“People don’t buy what you do; they buy why you do it.”
– Simon Sinek
Figuring out what motivates people has been at the centre of leadership talk for as long as I can remember.
It used to be simple.
People were motivated by food, shelter, and clothing. But, life has changed and motivating people has become an art and skill on its own.
Some people are motivated by money, recognition, fame, freedom, authority, creative freedom and the list goes on. When you understand what motivates someone, you understand WHY they’re working and what they’re working so hard to accomplish.
Simon Sinek brought this conversation to the forefront with his internet-famous Tedx Talk: How great leaders inspire action.
In Sinek’s talk he refers to the idea that we all know what we do, some of us know how we do, but those who know why we do what we do are most closely aligned with our purpose. And, through that alignment we can better connect with, motivate, and inspire others.
One of our fantastic clients is an executive with one of the largest insurance firms in the USA. Steve began his career as an insurance agent. When we began working together he was in his early 30s, a relatively new partner of the firm with a two year goal of becoming Managing Partner of one of the company’s regional offices.
Becoming a Managing Partner would require Steve to accomplish many things.
He had to motivate, inspire and drive a diverse group of agents to accomplish great feats of sales without being able to actually sell anything himself.
He had to continue to recruit new talent and, of course, he had to stay connected and engaged in the corporate network, not to mention meeting ongoing expectations from his Managing Partner and senior leaders, on top of passing a bunch of regulatory exams.
There was no doubt that Steve is a smart and capable and one of those folks who is a natural leader with a keen interest in others. And yet, we knew what got him here wouldn’t necessarily be enough to get him where he wanted to go. As we explored what was needed, we discovered he had his “why” without ever having really articulated it.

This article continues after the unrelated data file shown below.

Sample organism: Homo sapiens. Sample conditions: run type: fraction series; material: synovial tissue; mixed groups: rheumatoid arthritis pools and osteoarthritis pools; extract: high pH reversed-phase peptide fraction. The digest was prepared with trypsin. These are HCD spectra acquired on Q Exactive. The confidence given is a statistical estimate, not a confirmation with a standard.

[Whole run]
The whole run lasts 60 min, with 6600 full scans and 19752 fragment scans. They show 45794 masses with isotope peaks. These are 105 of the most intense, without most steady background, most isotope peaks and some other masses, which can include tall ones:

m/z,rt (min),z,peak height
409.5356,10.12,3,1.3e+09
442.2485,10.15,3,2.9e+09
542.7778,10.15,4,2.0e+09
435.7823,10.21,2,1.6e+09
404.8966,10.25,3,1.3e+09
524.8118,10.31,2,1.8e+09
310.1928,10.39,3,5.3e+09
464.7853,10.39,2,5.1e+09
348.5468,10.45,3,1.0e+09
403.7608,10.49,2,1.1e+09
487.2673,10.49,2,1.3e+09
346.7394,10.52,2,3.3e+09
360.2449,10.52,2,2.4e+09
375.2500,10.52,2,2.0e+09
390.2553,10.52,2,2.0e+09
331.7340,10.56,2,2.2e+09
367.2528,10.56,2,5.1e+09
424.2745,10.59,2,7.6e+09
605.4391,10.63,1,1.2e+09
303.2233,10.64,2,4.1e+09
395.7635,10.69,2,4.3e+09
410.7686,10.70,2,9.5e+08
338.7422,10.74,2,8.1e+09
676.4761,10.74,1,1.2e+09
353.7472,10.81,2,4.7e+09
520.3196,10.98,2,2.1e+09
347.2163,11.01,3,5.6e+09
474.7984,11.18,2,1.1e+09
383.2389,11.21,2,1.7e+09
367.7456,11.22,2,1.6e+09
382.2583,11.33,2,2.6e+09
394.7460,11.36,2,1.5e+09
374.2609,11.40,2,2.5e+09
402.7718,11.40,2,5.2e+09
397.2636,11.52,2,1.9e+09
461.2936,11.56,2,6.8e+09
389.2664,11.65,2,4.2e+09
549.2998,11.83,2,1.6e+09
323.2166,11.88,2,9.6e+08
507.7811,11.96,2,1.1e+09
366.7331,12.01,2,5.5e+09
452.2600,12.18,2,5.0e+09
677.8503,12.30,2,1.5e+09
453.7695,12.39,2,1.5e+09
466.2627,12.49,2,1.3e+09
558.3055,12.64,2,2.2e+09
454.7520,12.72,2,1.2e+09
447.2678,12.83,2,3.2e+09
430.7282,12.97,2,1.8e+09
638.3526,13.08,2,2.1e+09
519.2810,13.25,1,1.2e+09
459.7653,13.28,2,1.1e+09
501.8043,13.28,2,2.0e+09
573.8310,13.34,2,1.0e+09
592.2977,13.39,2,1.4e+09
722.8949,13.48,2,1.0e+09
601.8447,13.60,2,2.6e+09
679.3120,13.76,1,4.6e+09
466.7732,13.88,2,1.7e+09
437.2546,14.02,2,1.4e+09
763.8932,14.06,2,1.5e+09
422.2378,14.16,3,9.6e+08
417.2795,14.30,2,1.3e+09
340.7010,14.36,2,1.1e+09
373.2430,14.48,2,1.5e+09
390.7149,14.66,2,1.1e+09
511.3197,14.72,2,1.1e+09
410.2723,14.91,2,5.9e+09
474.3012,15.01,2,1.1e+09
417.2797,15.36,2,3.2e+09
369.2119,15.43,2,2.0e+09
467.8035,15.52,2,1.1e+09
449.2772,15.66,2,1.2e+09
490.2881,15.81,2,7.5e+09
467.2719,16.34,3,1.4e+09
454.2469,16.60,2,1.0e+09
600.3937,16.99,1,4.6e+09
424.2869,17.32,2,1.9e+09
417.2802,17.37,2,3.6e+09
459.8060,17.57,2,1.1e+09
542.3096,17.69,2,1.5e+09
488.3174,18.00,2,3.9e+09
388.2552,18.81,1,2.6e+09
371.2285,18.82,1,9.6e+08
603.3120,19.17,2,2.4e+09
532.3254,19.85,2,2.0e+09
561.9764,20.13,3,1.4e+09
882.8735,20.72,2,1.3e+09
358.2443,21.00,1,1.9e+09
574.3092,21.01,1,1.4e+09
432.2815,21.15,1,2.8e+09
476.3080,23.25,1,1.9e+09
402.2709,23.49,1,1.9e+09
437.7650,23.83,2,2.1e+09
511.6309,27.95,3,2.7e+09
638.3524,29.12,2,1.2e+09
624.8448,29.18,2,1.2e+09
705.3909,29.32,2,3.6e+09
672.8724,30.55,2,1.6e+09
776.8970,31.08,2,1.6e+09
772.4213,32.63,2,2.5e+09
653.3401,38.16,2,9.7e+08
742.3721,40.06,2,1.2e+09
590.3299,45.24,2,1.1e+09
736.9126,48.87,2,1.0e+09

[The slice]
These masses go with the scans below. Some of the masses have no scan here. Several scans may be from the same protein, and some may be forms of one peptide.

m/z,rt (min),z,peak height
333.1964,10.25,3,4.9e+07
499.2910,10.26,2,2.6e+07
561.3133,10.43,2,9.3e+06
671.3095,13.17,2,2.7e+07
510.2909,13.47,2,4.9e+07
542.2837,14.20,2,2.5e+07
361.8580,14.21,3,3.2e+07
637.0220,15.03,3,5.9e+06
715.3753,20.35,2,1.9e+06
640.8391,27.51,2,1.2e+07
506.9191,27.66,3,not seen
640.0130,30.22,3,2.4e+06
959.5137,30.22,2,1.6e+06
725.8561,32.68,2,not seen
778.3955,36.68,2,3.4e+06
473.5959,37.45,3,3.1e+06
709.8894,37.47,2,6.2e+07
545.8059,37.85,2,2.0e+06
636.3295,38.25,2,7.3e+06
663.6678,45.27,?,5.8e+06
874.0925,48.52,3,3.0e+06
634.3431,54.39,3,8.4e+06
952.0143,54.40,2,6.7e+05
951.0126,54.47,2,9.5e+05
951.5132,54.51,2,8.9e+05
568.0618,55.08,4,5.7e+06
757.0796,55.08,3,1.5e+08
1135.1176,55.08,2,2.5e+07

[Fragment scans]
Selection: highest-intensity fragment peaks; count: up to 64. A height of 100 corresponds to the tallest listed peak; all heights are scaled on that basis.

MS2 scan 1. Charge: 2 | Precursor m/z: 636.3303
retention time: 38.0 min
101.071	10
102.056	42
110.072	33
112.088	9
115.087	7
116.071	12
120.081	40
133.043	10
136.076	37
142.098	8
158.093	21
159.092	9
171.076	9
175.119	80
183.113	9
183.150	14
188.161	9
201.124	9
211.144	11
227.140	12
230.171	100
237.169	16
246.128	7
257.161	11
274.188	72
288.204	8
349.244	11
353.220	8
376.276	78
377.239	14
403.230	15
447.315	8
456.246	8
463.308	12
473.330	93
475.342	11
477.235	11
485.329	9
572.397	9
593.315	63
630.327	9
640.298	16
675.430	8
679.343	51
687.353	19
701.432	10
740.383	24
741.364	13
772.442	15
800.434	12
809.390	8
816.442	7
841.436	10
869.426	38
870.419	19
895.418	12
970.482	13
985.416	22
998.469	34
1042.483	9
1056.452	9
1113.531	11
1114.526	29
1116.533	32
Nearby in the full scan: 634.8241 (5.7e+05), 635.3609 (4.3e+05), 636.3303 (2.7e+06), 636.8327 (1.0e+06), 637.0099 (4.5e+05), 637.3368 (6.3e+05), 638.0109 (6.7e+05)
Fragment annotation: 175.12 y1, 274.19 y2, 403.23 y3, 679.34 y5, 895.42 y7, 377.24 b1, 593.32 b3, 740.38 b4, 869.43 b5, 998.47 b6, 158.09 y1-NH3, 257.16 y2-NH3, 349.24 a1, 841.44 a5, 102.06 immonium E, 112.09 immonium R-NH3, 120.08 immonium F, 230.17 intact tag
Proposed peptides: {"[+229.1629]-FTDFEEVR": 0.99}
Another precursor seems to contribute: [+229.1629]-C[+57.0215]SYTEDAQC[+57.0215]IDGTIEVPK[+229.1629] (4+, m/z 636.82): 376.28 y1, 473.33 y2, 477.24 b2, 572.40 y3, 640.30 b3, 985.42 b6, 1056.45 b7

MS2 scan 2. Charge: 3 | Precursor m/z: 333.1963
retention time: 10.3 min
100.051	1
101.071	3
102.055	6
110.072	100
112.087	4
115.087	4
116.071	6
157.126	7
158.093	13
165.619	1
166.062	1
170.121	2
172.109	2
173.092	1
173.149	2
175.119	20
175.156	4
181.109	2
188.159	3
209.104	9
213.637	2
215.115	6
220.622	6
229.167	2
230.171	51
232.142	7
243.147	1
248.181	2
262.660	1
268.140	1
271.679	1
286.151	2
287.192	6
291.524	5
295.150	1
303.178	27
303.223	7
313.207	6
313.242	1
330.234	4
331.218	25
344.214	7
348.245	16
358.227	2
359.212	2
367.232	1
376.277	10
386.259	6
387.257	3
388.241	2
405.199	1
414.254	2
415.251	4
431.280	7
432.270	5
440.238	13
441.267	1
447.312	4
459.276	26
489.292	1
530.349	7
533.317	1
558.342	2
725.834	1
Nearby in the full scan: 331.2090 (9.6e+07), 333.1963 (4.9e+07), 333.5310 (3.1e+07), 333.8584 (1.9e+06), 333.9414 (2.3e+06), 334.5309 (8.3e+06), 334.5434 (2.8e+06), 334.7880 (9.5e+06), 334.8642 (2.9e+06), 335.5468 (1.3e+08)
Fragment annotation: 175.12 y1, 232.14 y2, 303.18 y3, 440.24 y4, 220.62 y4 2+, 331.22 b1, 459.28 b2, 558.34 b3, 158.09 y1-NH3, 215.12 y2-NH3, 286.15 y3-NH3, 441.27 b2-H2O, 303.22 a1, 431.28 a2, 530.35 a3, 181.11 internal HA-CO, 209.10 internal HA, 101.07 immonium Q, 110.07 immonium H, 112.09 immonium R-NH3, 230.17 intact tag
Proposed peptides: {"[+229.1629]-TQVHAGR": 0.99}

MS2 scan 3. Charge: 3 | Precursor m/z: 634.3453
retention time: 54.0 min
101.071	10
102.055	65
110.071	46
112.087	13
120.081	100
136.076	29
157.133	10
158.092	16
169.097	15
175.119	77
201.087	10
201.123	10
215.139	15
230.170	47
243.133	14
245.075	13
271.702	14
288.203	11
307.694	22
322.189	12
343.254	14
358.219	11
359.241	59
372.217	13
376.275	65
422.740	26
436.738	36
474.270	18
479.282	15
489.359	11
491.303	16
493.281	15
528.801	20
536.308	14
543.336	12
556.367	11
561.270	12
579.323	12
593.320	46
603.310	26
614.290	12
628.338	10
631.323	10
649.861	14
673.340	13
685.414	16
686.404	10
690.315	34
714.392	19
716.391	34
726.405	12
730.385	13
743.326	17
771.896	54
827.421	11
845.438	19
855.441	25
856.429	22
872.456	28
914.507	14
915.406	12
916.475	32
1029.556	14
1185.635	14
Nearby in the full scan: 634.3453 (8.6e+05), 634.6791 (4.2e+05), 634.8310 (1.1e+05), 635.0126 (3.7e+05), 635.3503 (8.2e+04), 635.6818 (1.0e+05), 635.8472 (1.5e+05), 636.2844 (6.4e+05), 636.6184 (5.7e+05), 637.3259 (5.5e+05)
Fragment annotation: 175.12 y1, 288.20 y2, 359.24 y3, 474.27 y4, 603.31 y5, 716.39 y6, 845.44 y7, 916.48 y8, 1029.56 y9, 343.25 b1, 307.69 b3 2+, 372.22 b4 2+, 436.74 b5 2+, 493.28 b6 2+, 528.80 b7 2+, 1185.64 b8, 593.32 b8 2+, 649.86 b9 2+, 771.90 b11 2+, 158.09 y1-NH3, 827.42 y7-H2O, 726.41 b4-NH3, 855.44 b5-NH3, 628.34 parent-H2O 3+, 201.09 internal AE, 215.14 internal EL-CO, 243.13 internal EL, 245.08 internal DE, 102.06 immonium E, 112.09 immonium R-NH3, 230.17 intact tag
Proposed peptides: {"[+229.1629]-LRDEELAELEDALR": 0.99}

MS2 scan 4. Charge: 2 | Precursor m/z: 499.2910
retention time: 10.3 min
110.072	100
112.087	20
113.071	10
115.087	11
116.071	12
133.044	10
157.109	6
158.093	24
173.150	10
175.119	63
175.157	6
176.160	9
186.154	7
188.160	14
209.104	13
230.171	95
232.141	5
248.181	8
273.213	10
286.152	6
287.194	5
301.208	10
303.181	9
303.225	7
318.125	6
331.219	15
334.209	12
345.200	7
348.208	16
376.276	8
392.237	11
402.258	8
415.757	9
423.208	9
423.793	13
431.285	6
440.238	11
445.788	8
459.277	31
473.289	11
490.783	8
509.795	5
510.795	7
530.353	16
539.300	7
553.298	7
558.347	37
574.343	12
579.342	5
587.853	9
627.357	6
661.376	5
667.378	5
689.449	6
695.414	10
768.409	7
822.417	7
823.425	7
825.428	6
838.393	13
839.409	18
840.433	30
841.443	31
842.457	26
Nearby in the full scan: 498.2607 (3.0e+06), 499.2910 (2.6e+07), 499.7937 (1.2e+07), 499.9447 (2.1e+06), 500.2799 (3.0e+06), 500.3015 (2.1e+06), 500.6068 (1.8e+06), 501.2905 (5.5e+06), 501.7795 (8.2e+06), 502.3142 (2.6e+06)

You see, when Steve was a junior in college his much loved Dad passed away – a devastating blow that obviously rocked his family. While he, his sister, and Mom struggled to cope with the terrible loss, it turned out one thing they wouldn’t have to worry about was money.
His Dad had had sufficient life insurance to take care of his family should anything ever happen. Where others might have had to drop out of college and support a parent, he was able to continue. His Dad had talked to him about the insurance and how important it was to have and so this had become a driving force for him.
He was determined to help families be protected from the devastating financial blow that can follow on top of the loss of a family member. While he was “just selling insurance” he was actually driven by a bigger force, a bigger goal than just making money or selling policies. Steve wanted to protect people so they had bright futures.
Once he was able to bring his “why” out into the open and he was able to see this is what he had been trying to accomplish — he was able to own it.
He was able to use it to propel him.
Steve shared his story with his team of agents, highlighting the importance of their work. He was more motivated than ever to become a Managing Partner. Not because he wanted to be “the boss” nor because of the bump in salary but in fact, he knew that by becoming a Managing Partner would have wider reach to lead a larger team and protect even more families.
Keeping that “why” in the forefront while we coached through the victories and challenges of leading a diverse team, meeting consumers expectations, delivering goals for his boss, Steve achieved his goal of becoming Managing Partner with this massive, hugely successful company. And, only 21 months after we started working together — beating his already ambitious goal by three months.
We, above all else, want to know and understand each other and identifying your “why”can bring you closer to your goals than any “how” or “what” ever could — and it might just help your team too.
What is your “why?” What is your organization’s “why?” Are they aligned? What can you do right now to make both of those as clear as possible for yourself and your team??
If you’d like some help, by working with one of our coaches, click here to schedule a complimentary introduction.